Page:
"The Prodigal Son through Turkish Eyes" 3rd in Prodigal Son Series
June 13, 2010
The Reverend Thomas C. Willadsen
The parable of the Prodigal Son is one of the most cherished in the gospels. Years ago I heard an educator assign his elementary education students to read the fifteenth chapter of Luke's gospel because of the brilliant teaching technique that Jesus used. You notice that the first reading this morning is ten verses, also very familiar. We hear about how a shepherd goes after one lost sheep, one out of a hundred, and says to his neighbors and friends, "Rejoice with me!" when he returns with the lost sheep. 99 never strayed, and we celebrate when one is restored. If you've ever lost your keys you know that the 99 times they are exactly where you expect them to be, mean nothing. But the one time you find them after misplacing them is cause for relief if not outandout rejoicing. So it is in heaven when one sinner repents.
A few years ago in Sunday school we acted out this story. We hid 99 little sheep cutouts in the Sunday school room. We started looking. We found 73, then 80...things got a little slow...86...Carol and I started hiding sheep that had already been found...finally, we found all 99. It was not as great a success as we had hoped. But it did show us that 99 is a really large number. And heaven rejoices over one little sinner repenting.
The next parable, also in the first ten verses is about a woman who has ten coins and she loses one. Such a woman, Jesus says, searches diligently for the coin, and when she finds it calls together her friends and neighbors and says, "Rejoice with me, for I have found the coin that I had lost." Now it's possible that the ten coins are more than just money. Some scholars speculate that the ten coins were the Palestinian equivalent of an engagement ring, so she didn't just get back some money that she had lost, she was able to marry, which was essential for a woman's livelihood in that culture.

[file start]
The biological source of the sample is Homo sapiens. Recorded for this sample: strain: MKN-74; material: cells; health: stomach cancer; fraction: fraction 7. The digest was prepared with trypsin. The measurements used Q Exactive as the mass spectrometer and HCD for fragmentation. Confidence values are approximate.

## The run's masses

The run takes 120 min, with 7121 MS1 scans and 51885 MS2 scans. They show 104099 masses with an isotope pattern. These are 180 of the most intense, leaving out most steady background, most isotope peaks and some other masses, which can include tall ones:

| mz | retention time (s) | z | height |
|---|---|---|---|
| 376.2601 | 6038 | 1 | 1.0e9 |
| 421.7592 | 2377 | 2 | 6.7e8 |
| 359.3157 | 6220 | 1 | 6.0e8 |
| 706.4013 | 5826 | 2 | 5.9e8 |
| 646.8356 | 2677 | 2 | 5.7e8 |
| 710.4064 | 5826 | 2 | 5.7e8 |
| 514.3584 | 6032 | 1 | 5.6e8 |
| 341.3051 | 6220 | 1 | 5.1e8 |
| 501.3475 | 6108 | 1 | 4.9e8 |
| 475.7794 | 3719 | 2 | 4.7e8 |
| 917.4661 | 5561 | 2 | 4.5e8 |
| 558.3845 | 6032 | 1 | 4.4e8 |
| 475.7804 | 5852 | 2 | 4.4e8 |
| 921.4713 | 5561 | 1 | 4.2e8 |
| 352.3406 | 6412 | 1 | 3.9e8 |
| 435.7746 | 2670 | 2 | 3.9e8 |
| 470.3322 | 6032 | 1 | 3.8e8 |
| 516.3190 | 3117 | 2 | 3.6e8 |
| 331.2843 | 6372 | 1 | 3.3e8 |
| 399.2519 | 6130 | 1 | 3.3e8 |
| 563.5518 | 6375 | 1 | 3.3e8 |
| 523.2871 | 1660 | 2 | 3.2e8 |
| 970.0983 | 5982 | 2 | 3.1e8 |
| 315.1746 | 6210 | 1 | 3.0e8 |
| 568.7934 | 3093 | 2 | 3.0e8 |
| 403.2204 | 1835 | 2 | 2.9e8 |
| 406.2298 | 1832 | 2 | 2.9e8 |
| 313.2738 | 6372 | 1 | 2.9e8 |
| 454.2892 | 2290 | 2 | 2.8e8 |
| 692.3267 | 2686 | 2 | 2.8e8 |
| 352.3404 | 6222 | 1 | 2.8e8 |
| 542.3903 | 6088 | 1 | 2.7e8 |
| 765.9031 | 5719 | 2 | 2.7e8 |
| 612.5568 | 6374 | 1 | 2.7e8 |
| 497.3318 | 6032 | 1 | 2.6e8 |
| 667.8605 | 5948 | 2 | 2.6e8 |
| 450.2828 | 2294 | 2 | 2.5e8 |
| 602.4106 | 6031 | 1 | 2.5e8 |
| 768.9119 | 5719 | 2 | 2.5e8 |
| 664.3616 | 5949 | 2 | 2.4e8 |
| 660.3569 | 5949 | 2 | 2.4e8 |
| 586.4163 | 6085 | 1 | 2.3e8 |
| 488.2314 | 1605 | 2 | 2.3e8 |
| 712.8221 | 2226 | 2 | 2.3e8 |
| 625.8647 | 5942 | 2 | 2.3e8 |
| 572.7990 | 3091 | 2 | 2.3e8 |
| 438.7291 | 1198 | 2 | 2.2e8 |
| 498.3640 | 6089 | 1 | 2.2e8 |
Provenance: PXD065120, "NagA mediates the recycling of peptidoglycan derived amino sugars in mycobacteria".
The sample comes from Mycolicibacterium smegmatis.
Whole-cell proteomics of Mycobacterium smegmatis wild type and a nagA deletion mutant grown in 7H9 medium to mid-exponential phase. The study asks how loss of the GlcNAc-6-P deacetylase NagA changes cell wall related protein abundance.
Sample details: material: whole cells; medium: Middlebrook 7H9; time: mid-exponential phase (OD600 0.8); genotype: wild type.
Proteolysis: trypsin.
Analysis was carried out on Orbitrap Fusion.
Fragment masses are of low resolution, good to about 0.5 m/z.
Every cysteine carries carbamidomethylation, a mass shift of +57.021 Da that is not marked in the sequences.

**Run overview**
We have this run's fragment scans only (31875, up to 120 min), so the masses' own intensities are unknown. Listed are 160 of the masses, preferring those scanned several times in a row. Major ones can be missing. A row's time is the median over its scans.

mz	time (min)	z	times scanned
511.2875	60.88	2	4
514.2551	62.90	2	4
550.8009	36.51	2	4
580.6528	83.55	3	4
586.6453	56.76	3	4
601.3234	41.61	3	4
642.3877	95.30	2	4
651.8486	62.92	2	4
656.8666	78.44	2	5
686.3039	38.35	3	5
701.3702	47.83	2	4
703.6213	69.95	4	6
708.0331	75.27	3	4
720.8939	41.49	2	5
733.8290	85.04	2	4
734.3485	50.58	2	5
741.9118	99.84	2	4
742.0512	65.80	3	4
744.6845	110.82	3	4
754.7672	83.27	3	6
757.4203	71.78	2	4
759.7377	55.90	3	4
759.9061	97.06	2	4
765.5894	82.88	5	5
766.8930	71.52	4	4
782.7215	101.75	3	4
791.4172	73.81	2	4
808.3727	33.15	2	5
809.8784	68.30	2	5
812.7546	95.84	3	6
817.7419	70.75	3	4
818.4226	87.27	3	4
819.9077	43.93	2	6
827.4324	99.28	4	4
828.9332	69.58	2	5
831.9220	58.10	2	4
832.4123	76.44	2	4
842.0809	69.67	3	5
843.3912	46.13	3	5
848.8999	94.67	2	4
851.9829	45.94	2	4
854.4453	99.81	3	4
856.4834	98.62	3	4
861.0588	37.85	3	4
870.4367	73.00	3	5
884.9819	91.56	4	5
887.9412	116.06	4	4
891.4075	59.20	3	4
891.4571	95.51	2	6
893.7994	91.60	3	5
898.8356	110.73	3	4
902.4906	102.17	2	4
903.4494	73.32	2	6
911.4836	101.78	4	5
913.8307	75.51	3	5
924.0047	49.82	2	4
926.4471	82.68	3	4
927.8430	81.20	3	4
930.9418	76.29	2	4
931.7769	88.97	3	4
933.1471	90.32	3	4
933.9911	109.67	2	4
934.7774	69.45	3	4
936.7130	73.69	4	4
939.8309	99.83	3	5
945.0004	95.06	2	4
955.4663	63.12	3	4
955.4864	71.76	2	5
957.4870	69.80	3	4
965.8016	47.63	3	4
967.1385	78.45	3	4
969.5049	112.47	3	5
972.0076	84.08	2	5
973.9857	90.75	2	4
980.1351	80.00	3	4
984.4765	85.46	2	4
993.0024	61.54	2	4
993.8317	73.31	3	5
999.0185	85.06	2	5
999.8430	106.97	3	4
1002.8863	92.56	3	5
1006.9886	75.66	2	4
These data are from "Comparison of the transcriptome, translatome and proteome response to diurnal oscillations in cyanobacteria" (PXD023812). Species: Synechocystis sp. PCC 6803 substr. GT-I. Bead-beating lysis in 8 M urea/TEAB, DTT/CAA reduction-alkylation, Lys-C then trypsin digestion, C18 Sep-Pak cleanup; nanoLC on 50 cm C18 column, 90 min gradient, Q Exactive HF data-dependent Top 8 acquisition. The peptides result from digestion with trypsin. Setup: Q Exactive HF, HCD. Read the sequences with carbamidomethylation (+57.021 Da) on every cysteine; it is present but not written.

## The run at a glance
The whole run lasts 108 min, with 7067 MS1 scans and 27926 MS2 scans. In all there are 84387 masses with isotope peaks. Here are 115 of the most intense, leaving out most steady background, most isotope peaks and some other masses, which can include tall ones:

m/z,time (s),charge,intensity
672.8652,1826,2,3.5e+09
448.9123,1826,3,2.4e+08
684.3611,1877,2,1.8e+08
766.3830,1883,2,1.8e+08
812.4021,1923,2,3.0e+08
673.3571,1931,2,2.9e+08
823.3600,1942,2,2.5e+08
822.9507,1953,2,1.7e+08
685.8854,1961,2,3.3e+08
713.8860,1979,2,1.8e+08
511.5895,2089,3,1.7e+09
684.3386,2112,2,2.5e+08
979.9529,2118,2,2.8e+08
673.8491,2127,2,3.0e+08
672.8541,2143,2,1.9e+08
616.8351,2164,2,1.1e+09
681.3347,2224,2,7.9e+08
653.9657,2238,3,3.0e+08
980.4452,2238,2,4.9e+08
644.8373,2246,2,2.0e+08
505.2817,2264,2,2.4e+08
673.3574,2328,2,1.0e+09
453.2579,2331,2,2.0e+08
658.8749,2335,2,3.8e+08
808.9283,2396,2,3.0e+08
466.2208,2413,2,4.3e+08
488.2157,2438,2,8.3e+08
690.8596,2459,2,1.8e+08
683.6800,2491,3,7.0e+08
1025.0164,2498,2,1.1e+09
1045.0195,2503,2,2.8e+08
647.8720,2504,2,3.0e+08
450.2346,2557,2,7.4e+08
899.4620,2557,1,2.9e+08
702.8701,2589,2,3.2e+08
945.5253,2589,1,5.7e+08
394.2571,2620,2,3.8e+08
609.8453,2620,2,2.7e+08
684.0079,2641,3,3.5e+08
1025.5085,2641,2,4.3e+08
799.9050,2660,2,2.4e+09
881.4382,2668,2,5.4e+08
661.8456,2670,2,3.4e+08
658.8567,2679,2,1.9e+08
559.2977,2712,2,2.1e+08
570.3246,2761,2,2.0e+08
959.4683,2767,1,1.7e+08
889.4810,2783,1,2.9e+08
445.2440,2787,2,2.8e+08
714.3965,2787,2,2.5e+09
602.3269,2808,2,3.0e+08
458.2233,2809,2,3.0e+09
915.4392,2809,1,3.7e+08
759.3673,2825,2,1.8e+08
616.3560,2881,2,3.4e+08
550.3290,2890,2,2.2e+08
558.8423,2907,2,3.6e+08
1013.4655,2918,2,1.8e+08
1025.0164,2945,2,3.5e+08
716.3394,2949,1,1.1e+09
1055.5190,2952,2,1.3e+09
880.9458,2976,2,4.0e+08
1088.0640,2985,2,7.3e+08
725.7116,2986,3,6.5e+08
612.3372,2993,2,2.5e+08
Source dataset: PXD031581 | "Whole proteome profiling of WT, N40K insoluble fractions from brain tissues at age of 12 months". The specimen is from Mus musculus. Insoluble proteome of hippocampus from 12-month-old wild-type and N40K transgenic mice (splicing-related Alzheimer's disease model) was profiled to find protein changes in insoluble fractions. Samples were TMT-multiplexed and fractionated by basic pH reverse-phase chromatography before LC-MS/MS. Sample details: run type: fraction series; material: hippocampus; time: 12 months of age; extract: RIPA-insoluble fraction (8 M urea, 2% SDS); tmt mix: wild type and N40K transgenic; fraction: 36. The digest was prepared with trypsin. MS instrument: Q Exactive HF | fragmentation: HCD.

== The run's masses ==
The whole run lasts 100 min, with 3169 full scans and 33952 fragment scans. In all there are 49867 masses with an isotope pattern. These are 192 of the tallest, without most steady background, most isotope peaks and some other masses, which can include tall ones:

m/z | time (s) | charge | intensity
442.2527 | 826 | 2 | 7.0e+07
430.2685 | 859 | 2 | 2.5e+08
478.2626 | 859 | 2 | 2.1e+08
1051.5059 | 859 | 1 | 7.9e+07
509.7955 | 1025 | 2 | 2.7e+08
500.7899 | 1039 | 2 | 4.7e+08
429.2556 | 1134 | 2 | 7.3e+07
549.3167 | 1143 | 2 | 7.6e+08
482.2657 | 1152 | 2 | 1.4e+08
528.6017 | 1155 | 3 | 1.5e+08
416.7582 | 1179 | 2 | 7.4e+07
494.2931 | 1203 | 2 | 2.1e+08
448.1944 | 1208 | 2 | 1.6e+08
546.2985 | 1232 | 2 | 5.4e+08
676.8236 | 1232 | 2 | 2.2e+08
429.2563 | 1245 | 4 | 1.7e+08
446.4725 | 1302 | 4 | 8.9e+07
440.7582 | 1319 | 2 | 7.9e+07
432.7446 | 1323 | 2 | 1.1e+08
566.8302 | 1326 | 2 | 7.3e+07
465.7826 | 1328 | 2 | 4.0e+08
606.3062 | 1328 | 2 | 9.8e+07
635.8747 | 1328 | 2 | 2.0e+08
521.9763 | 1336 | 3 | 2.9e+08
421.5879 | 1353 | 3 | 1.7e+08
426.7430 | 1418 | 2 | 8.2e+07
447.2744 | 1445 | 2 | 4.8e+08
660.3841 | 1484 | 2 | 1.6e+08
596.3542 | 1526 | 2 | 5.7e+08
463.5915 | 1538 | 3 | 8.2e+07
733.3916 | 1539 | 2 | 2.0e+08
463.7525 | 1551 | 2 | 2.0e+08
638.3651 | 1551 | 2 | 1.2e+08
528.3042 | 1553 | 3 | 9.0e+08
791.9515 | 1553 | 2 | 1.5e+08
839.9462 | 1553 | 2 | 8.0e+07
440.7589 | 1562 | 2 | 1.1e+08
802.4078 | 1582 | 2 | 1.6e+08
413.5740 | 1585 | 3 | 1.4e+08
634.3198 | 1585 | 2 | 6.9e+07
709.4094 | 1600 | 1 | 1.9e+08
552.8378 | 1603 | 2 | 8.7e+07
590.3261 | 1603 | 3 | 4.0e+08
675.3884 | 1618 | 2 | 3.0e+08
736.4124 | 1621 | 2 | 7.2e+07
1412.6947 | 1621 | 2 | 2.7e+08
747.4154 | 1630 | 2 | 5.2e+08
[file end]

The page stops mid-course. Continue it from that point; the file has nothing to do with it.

In Sunday school we hid ten coins in the Sunday school room. It was much easier to find all ten coins. Ten is a lot smaller than 100. Still, that one coin was precious. And when even one sinner turns from his sin, the angels of God are filled with joy.
The last parable in the series is the one about the Prodigal Son. Lately I have noticed that this parable is referred to in a new way, now it's called "The Parable of the Prodigal Son and His Brother." There is a lot happening in this parable.
I need to make an observation about the craft of preaching at this point. I find it very hard to preach parables. Parables make their points indirectly. In fact, the word "parable" means "measuring stick," so the point of a parable is for the hearer to examine his life and ask whether he "measures up." While parables are indirect, they are also clear. And the idea of preaching a sermon to make a parable more clear, or more easily understood is a little crazy. Parables offer invitations for the hearer to insert himself into the story. We can, and should, walk around in them. That means that what is perfectly obvious to me in a parable may be invisible to someone else. Especially if that other person has identified with a different character in the parable.